If you don’t have access to any of my academic publications below, you can contact me for a copy.
(with Katrin Auel)
British Journal of Politics and International Relations
Everyone agrees that members of parliaments (MPs) should keep in touch with the people they represent. Yet some MPs invest more in communication with their constituency than others. We approach this problem with data from the parliamentary communication allowance in the United Kingdom, where all MPs had the same amount of budget to reach out proactively to their electors. We base our analysis on two fundamental assumptions: that re-election is the main goal of legislators and that communication to signal trustworthiness is one way of securing their re-election. We then examine the impact of electoral prospects, constituency characteristics, and parliamentary behaviour on communication to constituents. We find evidence that, even in the absence of budgetary constraints, MPs’ constituency communication depends on challenges to their re-election.
Representation, 53(2), 117–134
Do legislators communicate with constituents about affairs that they cannot legislate? An influential literature underlines the communication of what legislators do in the legislature to their constituents. This article questions the hypothetical link between communication and legislation. I conduct a cross-national field experiment on members of national parliaments (MPs) to investigate how they behave when ordinary citizens require them to explain what they cannot legislate. Overall, the results show that MPs are evenly responsive to explanation requests within and outside their legislative competence. Likewise, their replies to inquiries on what they can and cannot legislate were equally quick and just as detailed. Further analysis reveals that electoral incentives motivate MPs to account for even those affairs that they cannot legislate. This suggests that, with regard to the content, legislators’ communicative accountability may be larger than previously supposed.
Parliamentary Affairs, 70(4), 759–779
This article extends the empirical evidence for the use of e-newsletters in parliamentary communication in between elections. It assesses the effect of electoral incentives and parliamentary institutions on members (MPs) from all four legislatures in the UK. I find that electoral incentives to cultivate a personal vote increase the e-newsletter usage by MPs. However, being an MP in sub-national parliaments or smaller parties decreases it. These findings throw a fresh light on why only some parliamentarians are happy to adopt new and seemingly resource-efficient ways to reach out to voters.
Journal of Legislative Studies, 23(1), 93–124
An influential literature underlines how much parliamentary communication of European Union (EU) affairs could offer to democracy in the EU. Yet members of parliaments (MPs) seem unmoved by their potential. MPs are strategic about their communication, and this study questions the suitability of EU affairs to their re-election strategies. Analysing the messages posted on Twitter by regional and national MPs from Ireland and the United Kingdom over a four-month period, this article shows that clear electoral safety and strong political responsibility increase the communication of EU affairs. This suggests that the low electoral benefits and the high political complexity of EU affairs are significant deterrents to parliamentary communication of these affairs. As a result, the voices of Eurosceptic MPs echo disproportionately louder on Twitter.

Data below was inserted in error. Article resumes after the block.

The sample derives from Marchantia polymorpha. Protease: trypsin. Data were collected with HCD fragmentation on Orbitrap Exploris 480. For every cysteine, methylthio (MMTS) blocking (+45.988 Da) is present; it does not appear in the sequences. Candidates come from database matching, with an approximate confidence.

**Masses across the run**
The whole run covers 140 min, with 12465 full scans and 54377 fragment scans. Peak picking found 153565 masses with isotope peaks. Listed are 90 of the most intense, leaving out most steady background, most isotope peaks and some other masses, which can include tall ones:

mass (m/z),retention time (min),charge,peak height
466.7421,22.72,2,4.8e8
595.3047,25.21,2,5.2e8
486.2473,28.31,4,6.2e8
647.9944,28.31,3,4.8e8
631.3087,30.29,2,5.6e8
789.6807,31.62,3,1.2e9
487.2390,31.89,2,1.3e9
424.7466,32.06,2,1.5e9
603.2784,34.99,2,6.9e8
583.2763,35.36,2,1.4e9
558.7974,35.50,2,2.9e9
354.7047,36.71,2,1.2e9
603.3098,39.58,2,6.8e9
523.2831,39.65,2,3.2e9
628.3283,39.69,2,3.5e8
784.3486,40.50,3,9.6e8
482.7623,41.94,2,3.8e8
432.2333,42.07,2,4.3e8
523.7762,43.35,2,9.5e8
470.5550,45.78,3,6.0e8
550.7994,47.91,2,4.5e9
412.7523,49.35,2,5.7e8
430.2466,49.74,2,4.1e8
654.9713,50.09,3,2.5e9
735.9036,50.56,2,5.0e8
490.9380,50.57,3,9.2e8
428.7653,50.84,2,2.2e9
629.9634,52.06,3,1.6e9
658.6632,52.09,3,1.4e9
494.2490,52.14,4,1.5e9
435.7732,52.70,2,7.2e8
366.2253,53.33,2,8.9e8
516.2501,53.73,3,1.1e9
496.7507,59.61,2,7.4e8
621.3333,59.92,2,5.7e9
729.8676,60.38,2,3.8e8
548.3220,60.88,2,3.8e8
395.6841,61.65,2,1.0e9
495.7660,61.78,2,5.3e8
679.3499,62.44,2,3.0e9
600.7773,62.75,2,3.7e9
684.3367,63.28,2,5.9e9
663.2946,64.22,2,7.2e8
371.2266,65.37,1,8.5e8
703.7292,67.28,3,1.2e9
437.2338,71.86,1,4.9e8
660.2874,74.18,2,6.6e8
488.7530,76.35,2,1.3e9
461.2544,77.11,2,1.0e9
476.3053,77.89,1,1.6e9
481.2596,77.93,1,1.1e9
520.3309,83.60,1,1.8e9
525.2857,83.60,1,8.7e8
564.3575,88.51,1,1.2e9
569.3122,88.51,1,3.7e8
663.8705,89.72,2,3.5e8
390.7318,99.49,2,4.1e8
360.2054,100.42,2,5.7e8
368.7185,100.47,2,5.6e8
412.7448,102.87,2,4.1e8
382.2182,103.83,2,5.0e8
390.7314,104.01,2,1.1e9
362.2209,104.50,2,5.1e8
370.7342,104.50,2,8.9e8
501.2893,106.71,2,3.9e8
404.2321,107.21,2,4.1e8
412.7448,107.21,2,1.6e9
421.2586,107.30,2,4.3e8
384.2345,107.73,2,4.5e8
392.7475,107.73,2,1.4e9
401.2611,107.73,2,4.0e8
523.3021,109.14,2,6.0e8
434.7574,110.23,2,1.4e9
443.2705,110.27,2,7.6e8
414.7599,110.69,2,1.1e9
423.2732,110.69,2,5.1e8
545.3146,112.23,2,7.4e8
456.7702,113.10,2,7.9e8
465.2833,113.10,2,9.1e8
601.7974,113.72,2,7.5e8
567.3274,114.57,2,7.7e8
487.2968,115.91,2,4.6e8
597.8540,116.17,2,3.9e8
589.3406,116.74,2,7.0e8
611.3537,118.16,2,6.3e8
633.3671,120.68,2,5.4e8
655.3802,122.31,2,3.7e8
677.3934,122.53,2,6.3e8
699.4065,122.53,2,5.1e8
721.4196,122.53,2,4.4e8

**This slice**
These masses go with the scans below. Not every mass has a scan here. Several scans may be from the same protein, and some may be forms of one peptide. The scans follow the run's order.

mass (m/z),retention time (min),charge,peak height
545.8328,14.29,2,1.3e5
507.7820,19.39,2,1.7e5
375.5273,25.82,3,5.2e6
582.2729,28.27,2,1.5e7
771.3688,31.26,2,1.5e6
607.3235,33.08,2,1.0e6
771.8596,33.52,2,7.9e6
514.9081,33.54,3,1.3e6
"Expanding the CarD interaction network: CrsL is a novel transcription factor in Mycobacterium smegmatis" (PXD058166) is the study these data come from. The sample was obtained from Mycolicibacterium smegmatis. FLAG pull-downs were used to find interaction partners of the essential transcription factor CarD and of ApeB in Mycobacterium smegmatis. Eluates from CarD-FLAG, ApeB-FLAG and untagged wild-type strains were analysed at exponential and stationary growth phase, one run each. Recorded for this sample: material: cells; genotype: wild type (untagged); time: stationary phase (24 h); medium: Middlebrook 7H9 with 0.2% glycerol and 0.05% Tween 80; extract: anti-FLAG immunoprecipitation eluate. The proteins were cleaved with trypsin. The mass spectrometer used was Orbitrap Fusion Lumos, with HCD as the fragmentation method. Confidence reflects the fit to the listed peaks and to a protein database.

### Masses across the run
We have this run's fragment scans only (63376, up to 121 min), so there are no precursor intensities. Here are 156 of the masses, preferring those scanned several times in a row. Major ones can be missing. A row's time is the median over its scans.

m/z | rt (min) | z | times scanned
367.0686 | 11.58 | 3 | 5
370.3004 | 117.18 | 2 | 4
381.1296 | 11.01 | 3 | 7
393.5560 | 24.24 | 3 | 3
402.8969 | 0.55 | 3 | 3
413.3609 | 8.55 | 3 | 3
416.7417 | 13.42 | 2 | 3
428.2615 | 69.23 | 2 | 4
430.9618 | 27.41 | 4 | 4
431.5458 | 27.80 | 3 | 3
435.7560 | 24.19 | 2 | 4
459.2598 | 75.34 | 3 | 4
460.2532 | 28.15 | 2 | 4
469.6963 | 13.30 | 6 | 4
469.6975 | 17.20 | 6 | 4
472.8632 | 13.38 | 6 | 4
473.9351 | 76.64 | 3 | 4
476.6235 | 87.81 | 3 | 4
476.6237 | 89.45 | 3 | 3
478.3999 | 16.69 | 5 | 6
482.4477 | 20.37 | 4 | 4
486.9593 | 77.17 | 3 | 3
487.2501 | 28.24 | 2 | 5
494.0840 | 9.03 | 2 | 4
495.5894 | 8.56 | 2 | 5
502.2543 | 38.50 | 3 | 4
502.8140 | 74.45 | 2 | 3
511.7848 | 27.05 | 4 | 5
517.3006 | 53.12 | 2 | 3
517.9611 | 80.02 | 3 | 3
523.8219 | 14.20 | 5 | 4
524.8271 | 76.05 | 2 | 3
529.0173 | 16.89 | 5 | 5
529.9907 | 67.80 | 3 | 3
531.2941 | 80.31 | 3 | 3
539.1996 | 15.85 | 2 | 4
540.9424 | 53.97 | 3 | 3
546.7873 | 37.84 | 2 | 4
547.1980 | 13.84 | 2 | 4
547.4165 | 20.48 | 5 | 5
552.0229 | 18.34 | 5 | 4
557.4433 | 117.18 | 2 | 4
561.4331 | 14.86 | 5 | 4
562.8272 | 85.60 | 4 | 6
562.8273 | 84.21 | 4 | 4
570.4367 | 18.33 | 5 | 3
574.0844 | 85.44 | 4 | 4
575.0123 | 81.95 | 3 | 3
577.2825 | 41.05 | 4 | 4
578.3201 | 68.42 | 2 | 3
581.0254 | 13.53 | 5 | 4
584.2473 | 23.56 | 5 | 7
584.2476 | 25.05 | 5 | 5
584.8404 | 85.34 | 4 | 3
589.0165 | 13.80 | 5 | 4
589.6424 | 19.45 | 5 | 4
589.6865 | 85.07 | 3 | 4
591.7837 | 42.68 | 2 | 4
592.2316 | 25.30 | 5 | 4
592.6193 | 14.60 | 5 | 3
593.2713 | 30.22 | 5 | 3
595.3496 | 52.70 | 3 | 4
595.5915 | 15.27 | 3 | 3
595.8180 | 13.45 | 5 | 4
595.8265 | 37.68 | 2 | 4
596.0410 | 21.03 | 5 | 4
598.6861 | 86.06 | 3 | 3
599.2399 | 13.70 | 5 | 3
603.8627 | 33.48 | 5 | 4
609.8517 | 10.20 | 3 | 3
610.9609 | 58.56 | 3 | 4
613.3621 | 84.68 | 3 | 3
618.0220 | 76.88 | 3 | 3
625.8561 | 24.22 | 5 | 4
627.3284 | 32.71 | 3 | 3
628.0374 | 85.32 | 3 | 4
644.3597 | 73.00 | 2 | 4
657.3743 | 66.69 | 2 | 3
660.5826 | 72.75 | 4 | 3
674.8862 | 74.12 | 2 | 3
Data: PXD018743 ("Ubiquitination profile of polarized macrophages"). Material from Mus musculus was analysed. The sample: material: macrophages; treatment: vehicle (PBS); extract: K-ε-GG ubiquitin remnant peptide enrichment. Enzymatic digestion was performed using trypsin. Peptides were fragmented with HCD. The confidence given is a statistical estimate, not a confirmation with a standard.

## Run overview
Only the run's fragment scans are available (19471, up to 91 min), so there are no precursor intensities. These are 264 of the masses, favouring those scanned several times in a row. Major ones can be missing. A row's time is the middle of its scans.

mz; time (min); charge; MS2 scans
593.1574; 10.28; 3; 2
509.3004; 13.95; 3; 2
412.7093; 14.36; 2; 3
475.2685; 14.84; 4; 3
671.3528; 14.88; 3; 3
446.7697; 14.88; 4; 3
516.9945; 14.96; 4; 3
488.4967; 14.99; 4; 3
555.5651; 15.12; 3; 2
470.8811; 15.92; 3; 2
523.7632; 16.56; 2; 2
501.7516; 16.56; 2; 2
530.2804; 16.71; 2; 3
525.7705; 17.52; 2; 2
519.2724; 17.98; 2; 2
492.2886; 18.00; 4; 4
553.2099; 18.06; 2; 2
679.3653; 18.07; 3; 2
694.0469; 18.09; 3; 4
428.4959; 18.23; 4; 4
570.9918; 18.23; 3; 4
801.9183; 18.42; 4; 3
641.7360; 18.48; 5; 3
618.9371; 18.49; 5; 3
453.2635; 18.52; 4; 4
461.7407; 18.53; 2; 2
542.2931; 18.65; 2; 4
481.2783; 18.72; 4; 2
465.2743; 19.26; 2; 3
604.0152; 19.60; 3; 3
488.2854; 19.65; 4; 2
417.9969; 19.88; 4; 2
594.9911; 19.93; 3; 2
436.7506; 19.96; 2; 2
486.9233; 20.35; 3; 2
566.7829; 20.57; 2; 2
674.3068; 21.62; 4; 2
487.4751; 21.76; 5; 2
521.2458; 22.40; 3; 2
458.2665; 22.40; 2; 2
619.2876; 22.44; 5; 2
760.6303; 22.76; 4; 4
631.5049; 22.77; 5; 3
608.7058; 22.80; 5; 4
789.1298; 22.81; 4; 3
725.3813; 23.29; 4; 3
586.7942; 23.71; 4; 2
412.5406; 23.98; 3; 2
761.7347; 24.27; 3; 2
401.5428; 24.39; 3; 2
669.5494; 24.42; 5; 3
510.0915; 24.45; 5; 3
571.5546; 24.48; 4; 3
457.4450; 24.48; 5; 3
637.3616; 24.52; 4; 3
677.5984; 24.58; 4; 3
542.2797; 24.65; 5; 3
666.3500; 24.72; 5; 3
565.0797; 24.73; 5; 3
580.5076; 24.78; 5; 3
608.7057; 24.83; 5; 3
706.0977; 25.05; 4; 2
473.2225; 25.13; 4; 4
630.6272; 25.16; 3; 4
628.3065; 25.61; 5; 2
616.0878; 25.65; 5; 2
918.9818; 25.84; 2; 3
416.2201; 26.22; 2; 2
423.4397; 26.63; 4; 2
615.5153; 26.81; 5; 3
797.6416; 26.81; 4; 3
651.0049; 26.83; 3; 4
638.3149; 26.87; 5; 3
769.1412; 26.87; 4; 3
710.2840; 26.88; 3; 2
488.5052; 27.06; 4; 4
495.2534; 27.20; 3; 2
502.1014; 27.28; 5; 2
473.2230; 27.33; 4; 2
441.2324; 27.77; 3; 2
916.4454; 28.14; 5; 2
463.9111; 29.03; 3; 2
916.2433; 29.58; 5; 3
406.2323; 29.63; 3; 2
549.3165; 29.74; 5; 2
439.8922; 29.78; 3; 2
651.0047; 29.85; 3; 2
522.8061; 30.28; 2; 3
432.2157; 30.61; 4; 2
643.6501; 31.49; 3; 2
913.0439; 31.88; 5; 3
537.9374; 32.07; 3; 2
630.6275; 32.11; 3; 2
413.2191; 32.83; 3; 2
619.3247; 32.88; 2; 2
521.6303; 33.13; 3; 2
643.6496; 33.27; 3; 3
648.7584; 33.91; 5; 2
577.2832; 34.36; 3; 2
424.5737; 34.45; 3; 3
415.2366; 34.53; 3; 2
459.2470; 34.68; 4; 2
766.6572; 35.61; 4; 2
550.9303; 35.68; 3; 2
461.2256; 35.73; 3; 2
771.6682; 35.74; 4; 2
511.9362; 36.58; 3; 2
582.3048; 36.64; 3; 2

(with Mario Gavenda)
Regional & Federal Studies, 26(3), 419–432
The 2016 Austrian presidential election was remarkably different than the previous ones in the history of the country characterized by its stable political system. Not only did it open the role of president in Austria to debate, but it also sidelined the two political parties that had dominated Austrian politics since World War II. Alexander Van der Bellen won the election with one of the closest margins in recent history. This article argues that the election divided the country in more than one way. Besides the near 50–50 divide between the candidates, the results show that it generated important dynamics in territorial politics as well, notably in the states and cities of Austria. These results point towards a party system transformation in Austrian politics.
(with Elad Klein)
Journal of Legislative Studies, 22(2), 276–294
Many studies have examined the determinants of ministerial selection. However, the effect of electoral incentives on government post allocation has so far not been studied in the literature. Drawing on data from the United Kingdom over the period 1992–2015, this article investigates the relationship between the selection of ministers and the electoral interests of the actors in this selection process — party leaders and members of parliament (MPs). The findings demonstrate that the greater the electoral safety of constituencies, the more likely are MPs to have a higher office. The results reveal a broader conception of party strategy in government formation than previously documented. The paper thus suggests that electorates can affect the allocation of ministerial positions in the UK.
Electoral Studies, 39, 173–177
The election of the 12th President of Turkey was remarkably different than the elections of the previous 11. For the first time in the history of the Republic, the head of the state was directly elected by ordinary people rather than chosen by their representatives in the Grand National Assembly of Turkey. On 10 August 2014, the incumbent Prime Minister Recep Tayyip Erdogan won a simple majority of votes in the first round of the election and became the president for the next five years.